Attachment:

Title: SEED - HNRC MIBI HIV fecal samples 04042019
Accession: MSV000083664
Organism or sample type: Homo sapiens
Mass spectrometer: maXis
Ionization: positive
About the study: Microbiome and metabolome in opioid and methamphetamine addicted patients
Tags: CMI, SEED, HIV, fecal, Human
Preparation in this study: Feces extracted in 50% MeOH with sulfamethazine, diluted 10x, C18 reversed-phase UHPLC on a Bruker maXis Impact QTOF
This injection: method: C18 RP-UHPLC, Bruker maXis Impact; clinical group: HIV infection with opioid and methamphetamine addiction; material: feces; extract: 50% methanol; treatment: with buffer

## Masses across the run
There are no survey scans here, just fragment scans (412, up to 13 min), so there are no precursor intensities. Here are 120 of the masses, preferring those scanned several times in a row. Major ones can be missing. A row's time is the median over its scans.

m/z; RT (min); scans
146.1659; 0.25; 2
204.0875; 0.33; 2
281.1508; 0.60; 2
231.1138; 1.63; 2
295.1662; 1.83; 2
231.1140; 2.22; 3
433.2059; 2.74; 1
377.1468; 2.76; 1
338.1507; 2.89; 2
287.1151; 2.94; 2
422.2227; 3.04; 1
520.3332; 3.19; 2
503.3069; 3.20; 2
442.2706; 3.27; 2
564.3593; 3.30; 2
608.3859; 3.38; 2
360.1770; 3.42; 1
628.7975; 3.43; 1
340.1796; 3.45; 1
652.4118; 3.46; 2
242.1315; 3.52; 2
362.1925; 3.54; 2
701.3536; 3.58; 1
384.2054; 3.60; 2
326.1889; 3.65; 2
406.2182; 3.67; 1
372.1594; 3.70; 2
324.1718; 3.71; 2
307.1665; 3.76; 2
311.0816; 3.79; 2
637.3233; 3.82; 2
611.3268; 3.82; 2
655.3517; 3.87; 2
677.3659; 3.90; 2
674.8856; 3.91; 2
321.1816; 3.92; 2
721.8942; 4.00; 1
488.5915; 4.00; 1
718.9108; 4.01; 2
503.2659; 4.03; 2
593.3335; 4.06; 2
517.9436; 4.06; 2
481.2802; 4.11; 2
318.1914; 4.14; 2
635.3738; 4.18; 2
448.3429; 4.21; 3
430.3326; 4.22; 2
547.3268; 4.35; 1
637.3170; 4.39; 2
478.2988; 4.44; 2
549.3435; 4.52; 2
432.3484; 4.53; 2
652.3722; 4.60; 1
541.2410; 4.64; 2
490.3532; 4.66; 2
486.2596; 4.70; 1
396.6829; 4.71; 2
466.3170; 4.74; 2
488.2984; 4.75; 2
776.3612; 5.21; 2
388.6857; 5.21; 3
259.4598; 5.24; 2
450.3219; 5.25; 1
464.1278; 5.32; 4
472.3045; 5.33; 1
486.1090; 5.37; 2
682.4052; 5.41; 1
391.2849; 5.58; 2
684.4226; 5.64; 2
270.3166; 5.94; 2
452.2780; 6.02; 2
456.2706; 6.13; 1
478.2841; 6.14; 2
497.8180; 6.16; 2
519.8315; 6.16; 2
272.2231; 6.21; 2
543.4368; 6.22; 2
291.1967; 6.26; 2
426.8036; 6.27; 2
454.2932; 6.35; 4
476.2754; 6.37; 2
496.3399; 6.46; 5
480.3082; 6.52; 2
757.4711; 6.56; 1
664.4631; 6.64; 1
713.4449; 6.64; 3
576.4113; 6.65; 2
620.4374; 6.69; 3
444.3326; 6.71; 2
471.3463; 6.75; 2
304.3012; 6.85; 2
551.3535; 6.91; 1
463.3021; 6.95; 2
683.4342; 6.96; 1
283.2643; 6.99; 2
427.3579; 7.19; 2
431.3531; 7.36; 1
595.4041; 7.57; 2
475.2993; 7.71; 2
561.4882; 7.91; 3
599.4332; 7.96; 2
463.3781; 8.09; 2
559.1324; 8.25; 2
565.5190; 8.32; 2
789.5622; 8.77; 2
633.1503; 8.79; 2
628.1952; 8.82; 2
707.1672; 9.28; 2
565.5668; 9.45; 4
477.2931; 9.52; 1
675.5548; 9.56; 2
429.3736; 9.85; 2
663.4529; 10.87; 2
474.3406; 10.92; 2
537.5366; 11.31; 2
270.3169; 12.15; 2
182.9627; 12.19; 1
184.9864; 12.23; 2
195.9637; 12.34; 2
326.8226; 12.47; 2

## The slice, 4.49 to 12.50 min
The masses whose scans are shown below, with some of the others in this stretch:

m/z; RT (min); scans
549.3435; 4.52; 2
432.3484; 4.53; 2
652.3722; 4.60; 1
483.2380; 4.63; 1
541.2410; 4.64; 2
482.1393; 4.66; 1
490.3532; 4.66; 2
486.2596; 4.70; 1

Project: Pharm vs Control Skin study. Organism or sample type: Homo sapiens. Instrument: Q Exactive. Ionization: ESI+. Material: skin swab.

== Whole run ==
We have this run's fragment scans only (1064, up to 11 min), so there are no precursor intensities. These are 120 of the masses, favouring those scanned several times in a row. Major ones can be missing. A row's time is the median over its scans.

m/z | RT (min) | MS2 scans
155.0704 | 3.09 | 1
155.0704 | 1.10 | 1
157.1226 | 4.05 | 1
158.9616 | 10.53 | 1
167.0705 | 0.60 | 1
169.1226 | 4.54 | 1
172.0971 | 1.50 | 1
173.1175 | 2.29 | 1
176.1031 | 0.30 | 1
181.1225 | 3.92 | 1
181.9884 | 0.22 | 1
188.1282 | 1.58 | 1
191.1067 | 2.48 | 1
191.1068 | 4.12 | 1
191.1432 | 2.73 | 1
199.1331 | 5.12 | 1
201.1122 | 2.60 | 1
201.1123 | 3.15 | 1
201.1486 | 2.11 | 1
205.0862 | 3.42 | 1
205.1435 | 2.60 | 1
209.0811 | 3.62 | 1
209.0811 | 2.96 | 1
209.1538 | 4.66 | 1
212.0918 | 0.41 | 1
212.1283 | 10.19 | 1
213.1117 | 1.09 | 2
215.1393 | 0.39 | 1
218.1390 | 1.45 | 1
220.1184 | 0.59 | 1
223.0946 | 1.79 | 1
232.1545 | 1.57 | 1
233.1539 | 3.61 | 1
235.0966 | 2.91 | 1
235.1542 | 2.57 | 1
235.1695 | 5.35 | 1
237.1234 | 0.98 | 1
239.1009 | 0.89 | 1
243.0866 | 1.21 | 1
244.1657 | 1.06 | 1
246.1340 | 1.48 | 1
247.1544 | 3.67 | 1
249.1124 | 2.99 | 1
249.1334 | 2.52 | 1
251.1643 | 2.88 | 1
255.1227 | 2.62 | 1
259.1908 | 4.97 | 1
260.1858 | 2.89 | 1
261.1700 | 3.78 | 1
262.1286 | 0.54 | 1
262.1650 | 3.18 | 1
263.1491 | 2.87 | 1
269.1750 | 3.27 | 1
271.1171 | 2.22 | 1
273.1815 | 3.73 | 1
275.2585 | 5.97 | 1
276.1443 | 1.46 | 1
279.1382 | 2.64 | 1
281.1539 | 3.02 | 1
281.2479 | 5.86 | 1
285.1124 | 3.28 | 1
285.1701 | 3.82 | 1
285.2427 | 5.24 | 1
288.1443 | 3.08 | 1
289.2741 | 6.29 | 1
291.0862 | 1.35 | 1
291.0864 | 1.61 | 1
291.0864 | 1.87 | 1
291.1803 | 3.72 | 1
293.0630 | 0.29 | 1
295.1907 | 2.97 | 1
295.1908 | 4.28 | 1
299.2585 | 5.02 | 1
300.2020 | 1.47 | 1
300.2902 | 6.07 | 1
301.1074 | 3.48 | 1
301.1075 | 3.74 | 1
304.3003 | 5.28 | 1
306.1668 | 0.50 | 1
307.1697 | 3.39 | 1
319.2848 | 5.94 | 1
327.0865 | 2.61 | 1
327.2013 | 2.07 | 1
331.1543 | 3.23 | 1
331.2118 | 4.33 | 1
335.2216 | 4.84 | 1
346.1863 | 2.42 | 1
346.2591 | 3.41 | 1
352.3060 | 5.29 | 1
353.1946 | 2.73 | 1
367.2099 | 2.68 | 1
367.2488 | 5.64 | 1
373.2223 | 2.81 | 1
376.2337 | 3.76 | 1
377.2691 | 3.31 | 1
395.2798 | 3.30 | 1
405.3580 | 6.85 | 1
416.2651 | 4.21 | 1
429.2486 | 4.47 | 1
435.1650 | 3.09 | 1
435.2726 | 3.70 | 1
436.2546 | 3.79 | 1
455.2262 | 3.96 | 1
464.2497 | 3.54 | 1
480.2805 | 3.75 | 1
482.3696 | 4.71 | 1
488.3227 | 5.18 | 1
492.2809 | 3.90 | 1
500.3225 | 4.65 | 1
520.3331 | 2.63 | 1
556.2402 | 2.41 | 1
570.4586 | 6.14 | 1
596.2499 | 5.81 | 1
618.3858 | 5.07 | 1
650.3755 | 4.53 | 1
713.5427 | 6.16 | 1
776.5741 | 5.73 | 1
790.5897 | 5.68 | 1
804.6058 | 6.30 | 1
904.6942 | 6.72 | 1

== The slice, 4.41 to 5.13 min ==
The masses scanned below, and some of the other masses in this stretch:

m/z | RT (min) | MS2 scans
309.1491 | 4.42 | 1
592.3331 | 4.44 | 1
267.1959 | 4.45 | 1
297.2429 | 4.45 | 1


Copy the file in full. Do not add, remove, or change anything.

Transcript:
Title: SEED - HNRC MIBI HIV fecal samples 04042019
Accession: MSV000083664
Organism or sample type: Homo sapiens
Mass spectrometer: maXis
Ionization: positive
About the study: Microbiome and metabolome in opioid and methamphetamine addicted patients
Tags: CMI, SEED, HIV, fecal, Human
Preparation in this study: Feces extracted in 50% MeOH with sulfamethazine, diluted 10x, C18 reversed-phase UHPLC on a Bruker maXis Impact QTOF
This injection: method: C18 RP-UHPLC, Bruker maXis Impact; clinical group: HIV infection with opioid and methamphetamine addiction; material: feces; extract: 50% methanol; treatment: with buffer

## Masses across the run
There are no survey scans here, just fragment scans (412, up to 13 min), so there are no precursor intensities. Here are 120 of the masses, preferring those scanned several times in a row. Major ones can be missing. A row's time is the median over its scans.

m/z; RT (min); scans
146.1659; 0.25; 2
204.0875; 0.33; 2
281.1508; 0.60; 2
231.1138; 1.63; 2
295.1662; 1.83; 2
231.1140; 2.22; 3
433.2059; 2.74; 1
377.1468; 2.76; 1
338.1507; 2.89; 2
287.1151; 2.94; 2
422.2227; 3.04; 1
520.3332; 3.19; 2
503.3069; 3.20; 2
442.2706; 3.27; 2
564.3593; 3.30; 2
608.3859; 3.38; 2
360.1770; 3.42; 1
628.7975; 3.43; 1
340.1796; 3.45; 1
652.4118; 3.46; 2
242.1315; 3.52; 2
362.1925; 3.54; 2
701.3536; 3.58; 1
384.2054; 3.60; 2
326.1889; 3.65; 2
406.2182; 3.67; 1
372.1594; 3.70; 2
324.1718; 3.71; 2
307.1665; 3.76; 2
311.0816; 3.79; 2
637.3233; 3.82; 2
611.3268; 3.82; 2
655.3517; 3.87; 2
677.3659; 3.90; 2
674.8856; 3.91; 2
321.1816; 3.92; 2
721.8942; 4.00; 1
488.5915; 4.00; 1
718.9108; 4.01; 2
503.2659; 4.03; 2
593.3335; 4.06; 2
517.9436; 4.06; 2
481.2802; 4.11; 2
318.1914; 4.14; 2
635.3738; 4.18; 2
448.3429; 4.21; 3
430.3326; 4.22; 2
547.3268; 4.35; 1
637.3170; 4.39; 2
478.2988; 4.44; 2
549.3435; 4.52; 2
432.3484; 4.53; 2
652.3722; 4.60; 1
541.2410; 4.64; 2
490.3532; 4.66; 2
486.2596; 4.70; 1
396.6829; 4.71; 2
466.3170; 4.74; 2
488.2984; 4.75; 2
776.3612; 5.21; 2
388.6857; 5.21; 3
259.4598; 5.24; 2
450.3219; 5.25; 1
464.1278; 5.32; 4
472.3045; 5.33; 1
486.1090; 5.37; 2
682.4052; 5.41; 1
391.2849; 5.58; 2
684.4226; 5.64; 2
270.3166; 5.94; 2
452.2780; 6.02; 2
456.2706; 6.13; 1
478.2841; 6.14; 2
497.8180; 6.16; 2
519.8315; 6.16; 2
272.2231; 6.21; 2
543.4368; 6.22; 2
291.1967; 6.26; 2
426.8036; 6.27; 2
454.2932; 6.35; 4
476.2754; 6.37; 2
496.3399; 6.46; 5
480.3082; 6.52; 2
757.4711; 6.56; 1
664.4631; 6.64; 1
713.4449; 6.64; 3
576.4113; 6.65; 2
620.4374; 6.69; 3
444.3326; 6.71; 2
471.3463; 6.75; 2
304.3012; 6.85; 2
551.3535; 6.91; 1
463.3021; 6.95; 2
683.4342; 6.96; 1
283.2643; 6.99; 2
427.3579; 7.19; 2
431.3531; 7.36; 1
595.4041; 7.57; 2
475.2993; 7.71; 2
561.4882; 7.91; 3
599.4332; 7.96; 2
463.3781; 8.09; 2
559.1324; 8.25; 2
565.5190; 8.32; 2
789.5622; 8.77; 2
633.1503; 8.79; 2
628.1952; 8.82; 2
707.1672; 9.28; 2
565.5668; 9.45; 4
477.2931; 9.52; 1
675.5548; 9.56; 2
429.3736; 9.85; 2
663.4529; 10.87; 2
474.3406; 10.92; 2
537.5366; 11.31; 2
270.3169; 12.15; 2
182.9627; 12.19; 1
184.9864; 12.23; 2
195.9637; 12.34; 2
326.8226; 12.47; 2

## The slice, 4.49 to 12.50 min
The masses whose scans are shown below, with some of the others in this stretch:

m/z; RT (min); scans
549.3435; 4.52; 2
432.3484; 4.53; 2
652.3722; 4.60; 1
483.2380; 4.63; 1
541.2410; 4.64; 2
482.1393; 4.66; 1
490.3532; 4.66; 2
486.2596; 4.70; 1

Project: Pharm vs Control Skin study. Organism or sample type: Homo sapiens. Instrument: Q Exactive. Ionization: ESI+. Material: skin swab.

== Whole run ==
We have this run's fragment scans only (1064, up to 11 min), so there are no precursor intensities. These are 120 of the masses, favouring those scanned several times in a row. Major ones can be missing. A row's time is the median over its scans.

m/z | RT (min) | MS2 scans
155.0704 | 3.09 | 1
155.0704 | 1.10 | 1
157.1226 | 4.05 | 1
158.9616 | 10.53 | 1
167.0705 | 0.60 | 1
169.1226 | 4.54 | 1
172.0971 | 1.50 | 1
173.1175 | 2.29 | 1
176.1031 | 0.30 | 1
181.1225 | 3.92 | 1
181.9884 | 0.22 | 1
188.1282 | 1.58 | 1
191.1067 | 2.48 | 1
191.1068 | 4.12 | 1
191.1432 | 2.73 | 1
199.1331 | 5.12 | 1
201.1122 | 2.60 | 1
201.1123 | 3.15 | 1
201.1486 | 2.11 | 1
205.0862 | 3.42 | 1
205.1435 | 2.60 | 1
209.0811 | 3.62 | 1
209.0811 | 2.96 | 1
209.1538 | 4.66 | 1
212.0918 | 0.41 | 1
212.1283 | 10.19 | 1
213.1117 | 1.09 | 2
215.1393 | 0.39 | 1
218.1390 | 1.45 | 1
220.1184 | 0.59 | 1
223.0946 | 1.79 | 1
232.1545 | 1.57 | 1
233.1539 | 3.61 | 1
235.0966 | 2.91 | 1
235.1542 | 2.57 | 1
235.1695 | 5.35 | 1
237.1234 | 0.98 | 1
239.1009 | 0.89 | 1
243.0866 | 1.21 | 1
244.1657 | 1.06 | 1
246.1340 | 1.48 | 1
247.1544 | 3.67 | 1
249.1124 | 2.99 | 1
249.1334 | 2.52 | 1
251.1643 | 2.88 | 1
255.1227 | 2.62 | 1
259.1908 | 4.97 | 1
260.1858 | 2.89 | 1
261.1700 | 3.78 | 1
262.1286 | 0.54 | 1
262.1650 | 3.18 | 1
263.1491 | 2.87 | 1
269.1750 | 3.27 | 1
271.1171 | 2.22 | 1
273.1815 | 3.73 | 1
275.2585 | 5.97 | 1
276.1443 | 1.46 | 1
279.1382 | 2.64 | 1
281.1539 | 3.02 | 1
281.2479 | 5.86 | 1
285.1124 | 3.28 | 1
285.1701 | 3.82 | 1
285.2427 | 5.24 | 1
288.1443 | 3.08 | 1
289.2741 | 6.29 | 1
291.0862 | 1.35 | 1
291.0864 | 1.61 | 1
291.0864 | 1.87 | 1
291.1803 | 3.72 | 1
293.0630 | 0.29 | 1
295.1907 | 2.97 | 1
295.1908 | 4.28 | 1
299.2585 | 5.02 | 1
300.2020 | 1.47 | 1
300.2902 | 6.07 | 1
301.1074 | 3.48 | 1
301.1075 | 3.74 | 1
304.3003 | 5.28 | 1
306.1668 | 0.50 | 1
307.1697 | 3.39 | 1
319.2848 | 5.94 | 1
327.0865 | 2.61 | 1
327.2013 | 2.07 | 1
331.1543 | 3.23 | 1
331.2118 | 4.33 | 1
335.2216 | 4.84 | 1
346.1863 | 2.42 | 1
346.2591 | 3.41 | 1
352.3060 | 5.29 | 1
353.1946 | 2.73 | 1
367.2099 | 2.68 | 1
367.2488 | 5.64 | 1
373.2223 | 2.81 | 1
376.2337 | 3.76 | 1
377.2691 | 3.31 | 1
395.2798 | 3.30 | 1
405.3580 | 6.85 | 1
416.2651 | 4.21 | 1
429.2486 | 4.47 | 1
435.1650 | 3.09 | 1
435.2726 | 3.70 | 1
436.2546 | 3.79 | 1
455.2262 | 3.96 | 1
464.2497 | 3.54 | 1
480.2805 | 3.75 | 1
482.3696 | 4.71 | 1
488.3227 | 5.18 | 1
492.2809 | 3.90 | 1
500.3225 | 4.65 | 1
520.3331 | 2.63 | 1
556.2402 | 2.41 | 1
570.4586 | 6.14 | 1
596.2499 | 5.81 | 1
618.3858 | 5.07 | 1
650.3755 | 4.53 | 1
713.5427 | 6.16 | 1
776.5741 | 5.73 | 1
790.5897 | 5.68 | 1
804.6058 | 6.30 | 1
904.6942 | 6.72 | 1

== The slice, 4.41 to 5.13 min ==
The masses scanned below, and some of the other masses in this stretch:

m/z | RT (min) | MS2 scans
309.1491 | 4.42 | 1
592.3331 | 4.44 | 1
267.1959 | 4.45 | 1
297.2429 | 4.45 | 1